Our France Adventure travel blog

The Laundry

Modern machines




The backside of the city wall

The Post Office

Our Hotel

Eating lunch in our courtyard

Pont De Gard

The Pont De Gard area

The map of the Roman Empire

Displays in the museum

The Romans were great engineers and plumbers

A Roman house with the luxury of running water



Bikini clad women

A very artful museum

The route of the water

Reproduction of the construction

On the way to the aqueduct


The bridge and the aqueduct have been standing for over two millennia.

The Rhone River

One of the giant arches




Just amazing


Back in Avignon and out to dinner

The #1 Restaurant in Avignon



Squash soup




The bill - creative approaches to its presentation


We needed some time to just relax and Anne stayed in the hotel room while Tom ventured out to a local laverie (laundry) to catch up on this essential part of a journey. It was a luxury not to do the wash in a sink and find a place to dry it. He had brought his iPhone with a book in Kindle, but he spent most of the time during the laundry talking to a local and some other tourists. On the way back from the laundry, he stopped at a deli and picked up a baguette-submarine for lunch.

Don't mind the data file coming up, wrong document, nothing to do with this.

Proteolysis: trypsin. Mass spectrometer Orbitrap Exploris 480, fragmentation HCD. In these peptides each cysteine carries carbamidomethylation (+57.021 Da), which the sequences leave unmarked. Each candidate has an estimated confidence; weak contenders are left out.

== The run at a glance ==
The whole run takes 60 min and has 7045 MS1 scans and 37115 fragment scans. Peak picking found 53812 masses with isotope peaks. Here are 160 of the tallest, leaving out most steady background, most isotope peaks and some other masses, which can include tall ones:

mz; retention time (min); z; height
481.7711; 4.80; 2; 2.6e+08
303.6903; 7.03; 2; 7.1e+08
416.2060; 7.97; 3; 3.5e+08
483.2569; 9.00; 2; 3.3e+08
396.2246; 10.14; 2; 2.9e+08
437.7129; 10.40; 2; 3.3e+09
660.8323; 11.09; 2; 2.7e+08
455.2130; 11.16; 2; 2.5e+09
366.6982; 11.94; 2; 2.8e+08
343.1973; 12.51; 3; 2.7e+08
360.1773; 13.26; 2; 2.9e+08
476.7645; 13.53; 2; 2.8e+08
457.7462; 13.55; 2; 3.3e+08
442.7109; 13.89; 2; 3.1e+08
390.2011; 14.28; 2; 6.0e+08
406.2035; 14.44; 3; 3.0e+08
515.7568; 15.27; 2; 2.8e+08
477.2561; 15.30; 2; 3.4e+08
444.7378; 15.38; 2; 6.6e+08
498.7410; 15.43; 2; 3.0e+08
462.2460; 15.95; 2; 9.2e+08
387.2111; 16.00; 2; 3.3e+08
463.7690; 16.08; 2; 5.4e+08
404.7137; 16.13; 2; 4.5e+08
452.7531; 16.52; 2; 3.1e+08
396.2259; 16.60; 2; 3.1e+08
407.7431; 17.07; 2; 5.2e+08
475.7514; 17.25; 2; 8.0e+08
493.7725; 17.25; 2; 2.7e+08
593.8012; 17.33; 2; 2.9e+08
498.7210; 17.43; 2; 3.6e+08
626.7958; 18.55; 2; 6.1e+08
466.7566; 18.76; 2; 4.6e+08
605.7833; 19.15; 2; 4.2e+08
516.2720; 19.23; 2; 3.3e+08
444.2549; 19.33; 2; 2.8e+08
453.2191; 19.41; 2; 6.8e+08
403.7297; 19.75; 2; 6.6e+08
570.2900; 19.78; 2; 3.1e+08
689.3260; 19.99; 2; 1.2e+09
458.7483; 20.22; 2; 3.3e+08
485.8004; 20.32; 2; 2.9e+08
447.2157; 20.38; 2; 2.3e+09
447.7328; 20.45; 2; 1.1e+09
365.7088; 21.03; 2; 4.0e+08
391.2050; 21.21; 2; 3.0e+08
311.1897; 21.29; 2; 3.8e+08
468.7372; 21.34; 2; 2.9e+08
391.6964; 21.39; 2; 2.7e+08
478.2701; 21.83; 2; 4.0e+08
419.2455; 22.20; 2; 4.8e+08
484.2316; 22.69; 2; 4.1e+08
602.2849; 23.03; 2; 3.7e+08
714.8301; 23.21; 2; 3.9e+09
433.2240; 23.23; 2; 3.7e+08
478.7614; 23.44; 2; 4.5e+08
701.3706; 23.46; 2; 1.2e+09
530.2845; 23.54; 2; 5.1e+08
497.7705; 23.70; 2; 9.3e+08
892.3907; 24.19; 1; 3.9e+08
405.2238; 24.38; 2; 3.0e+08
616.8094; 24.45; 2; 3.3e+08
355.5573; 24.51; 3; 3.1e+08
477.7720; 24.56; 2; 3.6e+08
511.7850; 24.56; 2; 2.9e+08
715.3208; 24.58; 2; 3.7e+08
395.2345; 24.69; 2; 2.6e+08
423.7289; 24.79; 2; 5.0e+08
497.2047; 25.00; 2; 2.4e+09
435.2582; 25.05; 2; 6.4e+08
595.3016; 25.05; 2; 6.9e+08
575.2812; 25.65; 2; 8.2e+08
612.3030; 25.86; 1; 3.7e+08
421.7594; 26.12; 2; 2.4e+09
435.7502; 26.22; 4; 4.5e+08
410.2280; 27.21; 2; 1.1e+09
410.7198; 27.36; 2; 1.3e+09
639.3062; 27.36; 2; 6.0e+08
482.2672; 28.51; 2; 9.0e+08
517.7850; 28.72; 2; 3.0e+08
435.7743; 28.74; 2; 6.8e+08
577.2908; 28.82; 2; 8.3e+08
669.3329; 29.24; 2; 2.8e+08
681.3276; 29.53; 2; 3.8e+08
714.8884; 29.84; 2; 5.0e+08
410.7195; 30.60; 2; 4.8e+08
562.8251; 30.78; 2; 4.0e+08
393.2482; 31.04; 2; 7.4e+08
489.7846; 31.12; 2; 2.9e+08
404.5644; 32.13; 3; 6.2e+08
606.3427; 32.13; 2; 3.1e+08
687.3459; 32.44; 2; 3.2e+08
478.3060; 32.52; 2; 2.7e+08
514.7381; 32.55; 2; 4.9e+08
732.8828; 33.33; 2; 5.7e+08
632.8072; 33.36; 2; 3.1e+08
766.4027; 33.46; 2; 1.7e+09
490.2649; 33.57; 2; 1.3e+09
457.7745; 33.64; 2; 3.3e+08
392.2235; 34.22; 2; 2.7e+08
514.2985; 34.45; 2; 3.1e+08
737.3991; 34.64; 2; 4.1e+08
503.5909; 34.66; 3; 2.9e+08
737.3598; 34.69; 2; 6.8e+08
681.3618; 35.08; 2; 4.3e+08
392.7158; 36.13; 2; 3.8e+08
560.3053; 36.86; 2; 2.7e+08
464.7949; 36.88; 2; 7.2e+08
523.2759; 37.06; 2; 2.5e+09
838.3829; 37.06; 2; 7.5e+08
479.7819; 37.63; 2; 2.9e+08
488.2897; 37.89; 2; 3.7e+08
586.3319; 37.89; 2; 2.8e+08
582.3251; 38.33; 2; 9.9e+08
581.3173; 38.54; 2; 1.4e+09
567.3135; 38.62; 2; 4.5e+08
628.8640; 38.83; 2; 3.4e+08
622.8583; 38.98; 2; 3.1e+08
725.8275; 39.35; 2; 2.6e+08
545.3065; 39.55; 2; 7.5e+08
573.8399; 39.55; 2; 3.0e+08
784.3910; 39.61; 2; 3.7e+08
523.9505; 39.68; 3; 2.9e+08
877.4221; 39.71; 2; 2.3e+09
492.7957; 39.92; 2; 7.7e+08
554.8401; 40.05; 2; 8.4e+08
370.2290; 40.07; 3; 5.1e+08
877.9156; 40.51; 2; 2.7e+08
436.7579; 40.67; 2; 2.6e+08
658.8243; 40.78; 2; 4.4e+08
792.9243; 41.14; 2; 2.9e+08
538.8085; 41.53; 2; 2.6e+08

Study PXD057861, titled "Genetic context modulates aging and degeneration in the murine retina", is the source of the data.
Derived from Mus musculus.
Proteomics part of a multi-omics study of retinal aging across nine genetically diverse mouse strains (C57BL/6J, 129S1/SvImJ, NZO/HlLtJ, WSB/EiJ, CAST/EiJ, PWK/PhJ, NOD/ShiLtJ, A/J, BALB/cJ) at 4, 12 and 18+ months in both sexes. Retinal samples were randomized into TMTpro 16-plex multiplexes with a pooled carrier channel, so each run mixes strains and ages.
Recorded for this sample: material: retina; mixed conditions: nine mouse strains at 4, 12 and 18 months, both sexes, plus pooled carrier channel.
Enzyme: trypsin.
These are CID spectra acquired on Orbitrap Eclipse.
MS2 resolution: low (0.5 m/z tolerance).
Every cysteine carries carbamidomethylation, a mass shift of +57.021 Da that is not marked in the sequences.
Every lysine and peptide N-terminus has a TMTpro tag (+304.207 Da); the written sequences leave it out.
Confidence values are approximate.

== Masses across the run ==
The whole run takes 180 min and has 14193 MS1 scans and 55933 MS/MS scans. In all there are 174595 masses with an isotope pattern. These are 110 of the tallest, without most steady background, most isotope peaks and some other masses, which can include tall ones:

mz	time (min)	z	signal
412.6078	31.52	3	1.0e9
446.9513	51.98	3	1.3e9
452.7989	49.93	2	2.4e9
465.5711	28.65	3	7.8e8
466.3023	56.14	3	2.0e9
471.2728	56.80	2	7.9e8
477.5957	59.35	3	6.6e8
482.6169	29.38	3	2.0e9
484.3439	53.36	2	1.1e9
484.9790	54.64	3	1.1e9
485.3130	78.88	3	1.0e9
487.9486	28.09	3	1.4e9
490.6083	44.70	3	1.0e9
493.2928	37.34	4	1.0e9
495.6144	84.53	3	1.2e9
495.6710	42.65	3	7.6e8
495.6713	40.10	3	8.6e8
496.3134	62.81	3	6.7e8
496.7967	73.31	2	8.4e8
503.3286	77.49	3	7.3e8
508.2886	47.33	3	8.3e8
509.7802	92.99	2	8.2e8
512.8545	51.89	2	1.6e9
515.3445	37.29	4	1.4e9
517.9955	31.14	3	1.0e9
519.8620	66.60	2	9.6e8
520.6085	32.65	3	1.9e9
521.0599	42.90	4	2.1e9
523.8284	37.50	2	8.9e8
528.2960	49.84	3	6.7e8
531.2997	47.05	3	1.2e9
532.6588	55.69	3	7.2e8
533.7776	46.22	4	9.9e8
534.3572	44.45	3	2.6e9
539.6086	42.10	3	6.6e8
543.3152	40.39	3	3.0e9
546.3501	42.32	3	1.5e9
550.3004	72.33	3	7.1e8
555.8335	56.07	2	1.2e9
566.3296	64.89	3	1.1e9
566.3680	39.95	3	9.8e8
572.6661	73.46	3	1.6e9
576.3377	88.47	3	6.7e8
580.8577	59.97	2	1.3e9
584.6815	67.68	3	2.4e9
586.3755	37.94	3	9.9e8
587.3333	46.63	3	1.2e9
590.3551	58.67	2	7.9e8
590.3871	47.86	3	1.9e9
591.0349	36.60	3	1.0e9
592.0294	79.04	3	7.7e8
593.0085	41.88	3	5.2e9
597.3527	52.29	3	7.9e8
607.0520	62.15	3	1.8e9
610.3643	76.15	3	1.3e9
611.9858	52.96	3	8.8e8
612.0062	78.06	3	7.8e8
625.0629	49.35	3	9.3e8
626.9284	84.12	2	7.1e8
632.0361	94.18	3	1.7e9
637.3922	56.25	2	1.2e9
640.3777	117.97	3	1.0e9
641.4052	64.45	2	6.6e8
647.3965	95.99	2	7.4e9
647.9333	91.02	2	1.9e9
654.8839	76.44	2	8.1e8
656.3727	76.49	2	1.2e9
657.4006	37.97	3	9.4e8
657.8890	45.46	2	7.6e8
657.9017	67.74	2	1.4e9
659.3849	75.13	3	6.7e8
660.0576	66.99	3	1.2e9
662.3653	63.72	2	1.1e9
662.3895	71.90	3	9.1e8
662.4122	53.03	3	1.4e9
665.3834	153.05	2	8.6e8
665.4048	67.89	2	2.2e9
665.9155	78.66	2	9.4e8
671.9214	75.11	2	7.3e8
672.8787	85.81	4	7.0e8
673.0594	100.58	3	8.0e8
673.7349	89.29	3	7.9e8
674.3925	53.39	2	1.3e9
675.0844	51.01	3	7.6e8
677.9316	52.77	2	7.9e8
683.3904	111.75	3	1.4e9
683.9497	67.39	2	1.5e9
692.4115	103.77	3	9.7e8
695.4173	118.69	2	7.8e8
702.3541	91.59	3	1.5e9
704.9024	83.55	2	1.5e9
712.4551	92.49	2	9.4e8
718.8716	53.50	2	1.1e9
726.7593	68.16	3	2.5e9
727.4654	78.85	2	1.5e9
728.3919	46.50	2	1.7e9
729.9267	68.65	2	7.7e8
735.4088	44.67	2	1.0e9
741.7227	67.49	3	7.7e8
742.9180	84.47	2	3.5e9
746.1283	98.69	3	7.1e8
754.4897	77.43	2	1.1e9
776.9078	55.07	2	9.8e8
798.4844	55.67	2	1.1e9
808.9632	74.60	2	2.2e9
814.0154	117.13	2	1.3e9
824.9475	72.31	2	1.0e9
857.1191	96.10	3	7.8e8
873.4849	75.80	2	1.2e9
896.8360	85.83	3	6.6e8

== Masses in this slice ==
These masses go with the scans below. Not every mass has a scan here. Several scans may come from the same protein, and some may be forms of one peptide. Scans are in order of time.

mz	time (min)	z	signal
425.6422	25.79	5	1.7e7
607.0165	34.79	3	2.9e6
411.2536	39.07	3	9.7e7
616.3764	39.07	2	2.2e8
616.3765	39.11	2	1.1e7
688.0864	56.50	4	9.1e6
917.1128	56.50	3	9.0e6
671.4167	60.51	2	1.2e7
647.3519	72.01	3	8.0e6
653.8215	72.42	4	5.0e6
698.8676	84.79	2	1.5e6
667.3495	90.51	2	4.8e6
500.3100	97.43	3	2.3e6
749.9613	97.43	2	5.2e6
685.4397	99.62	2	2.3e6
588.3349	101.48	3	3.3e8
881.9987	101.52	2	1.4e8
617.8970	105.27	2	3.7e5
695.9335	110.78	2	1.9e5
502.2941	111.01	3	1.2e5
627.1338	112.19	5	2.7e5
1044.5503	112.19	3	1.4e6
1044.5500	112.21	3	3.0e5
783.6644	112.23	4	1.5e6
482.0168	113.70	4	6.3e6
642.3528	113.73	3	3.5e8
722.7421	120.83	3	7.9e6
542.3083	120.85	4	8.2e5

Again, braving the roundabouts, we headed out to the Roman aqueduct that crosses the Rhone River. It is called the “Pont De Gard” and is a big tourist attraction. There is a museum with displays of the various reasons for building the water pipeline that originates in the mountains and terminates in Nimes. This water was highly regarded in Roman times and made it a luxury to live there. It’s funny how we take fresh water for granted today. The bridge and the aqueduct have been standing for over two millennia.

We returned to Avignon where we had a reservation at Fou de Fafa, the #1 restaurant. It certainly lived up to its reputation. The hostess was very British, and the food was very French. We enjoyed this meal and declared it the best in France.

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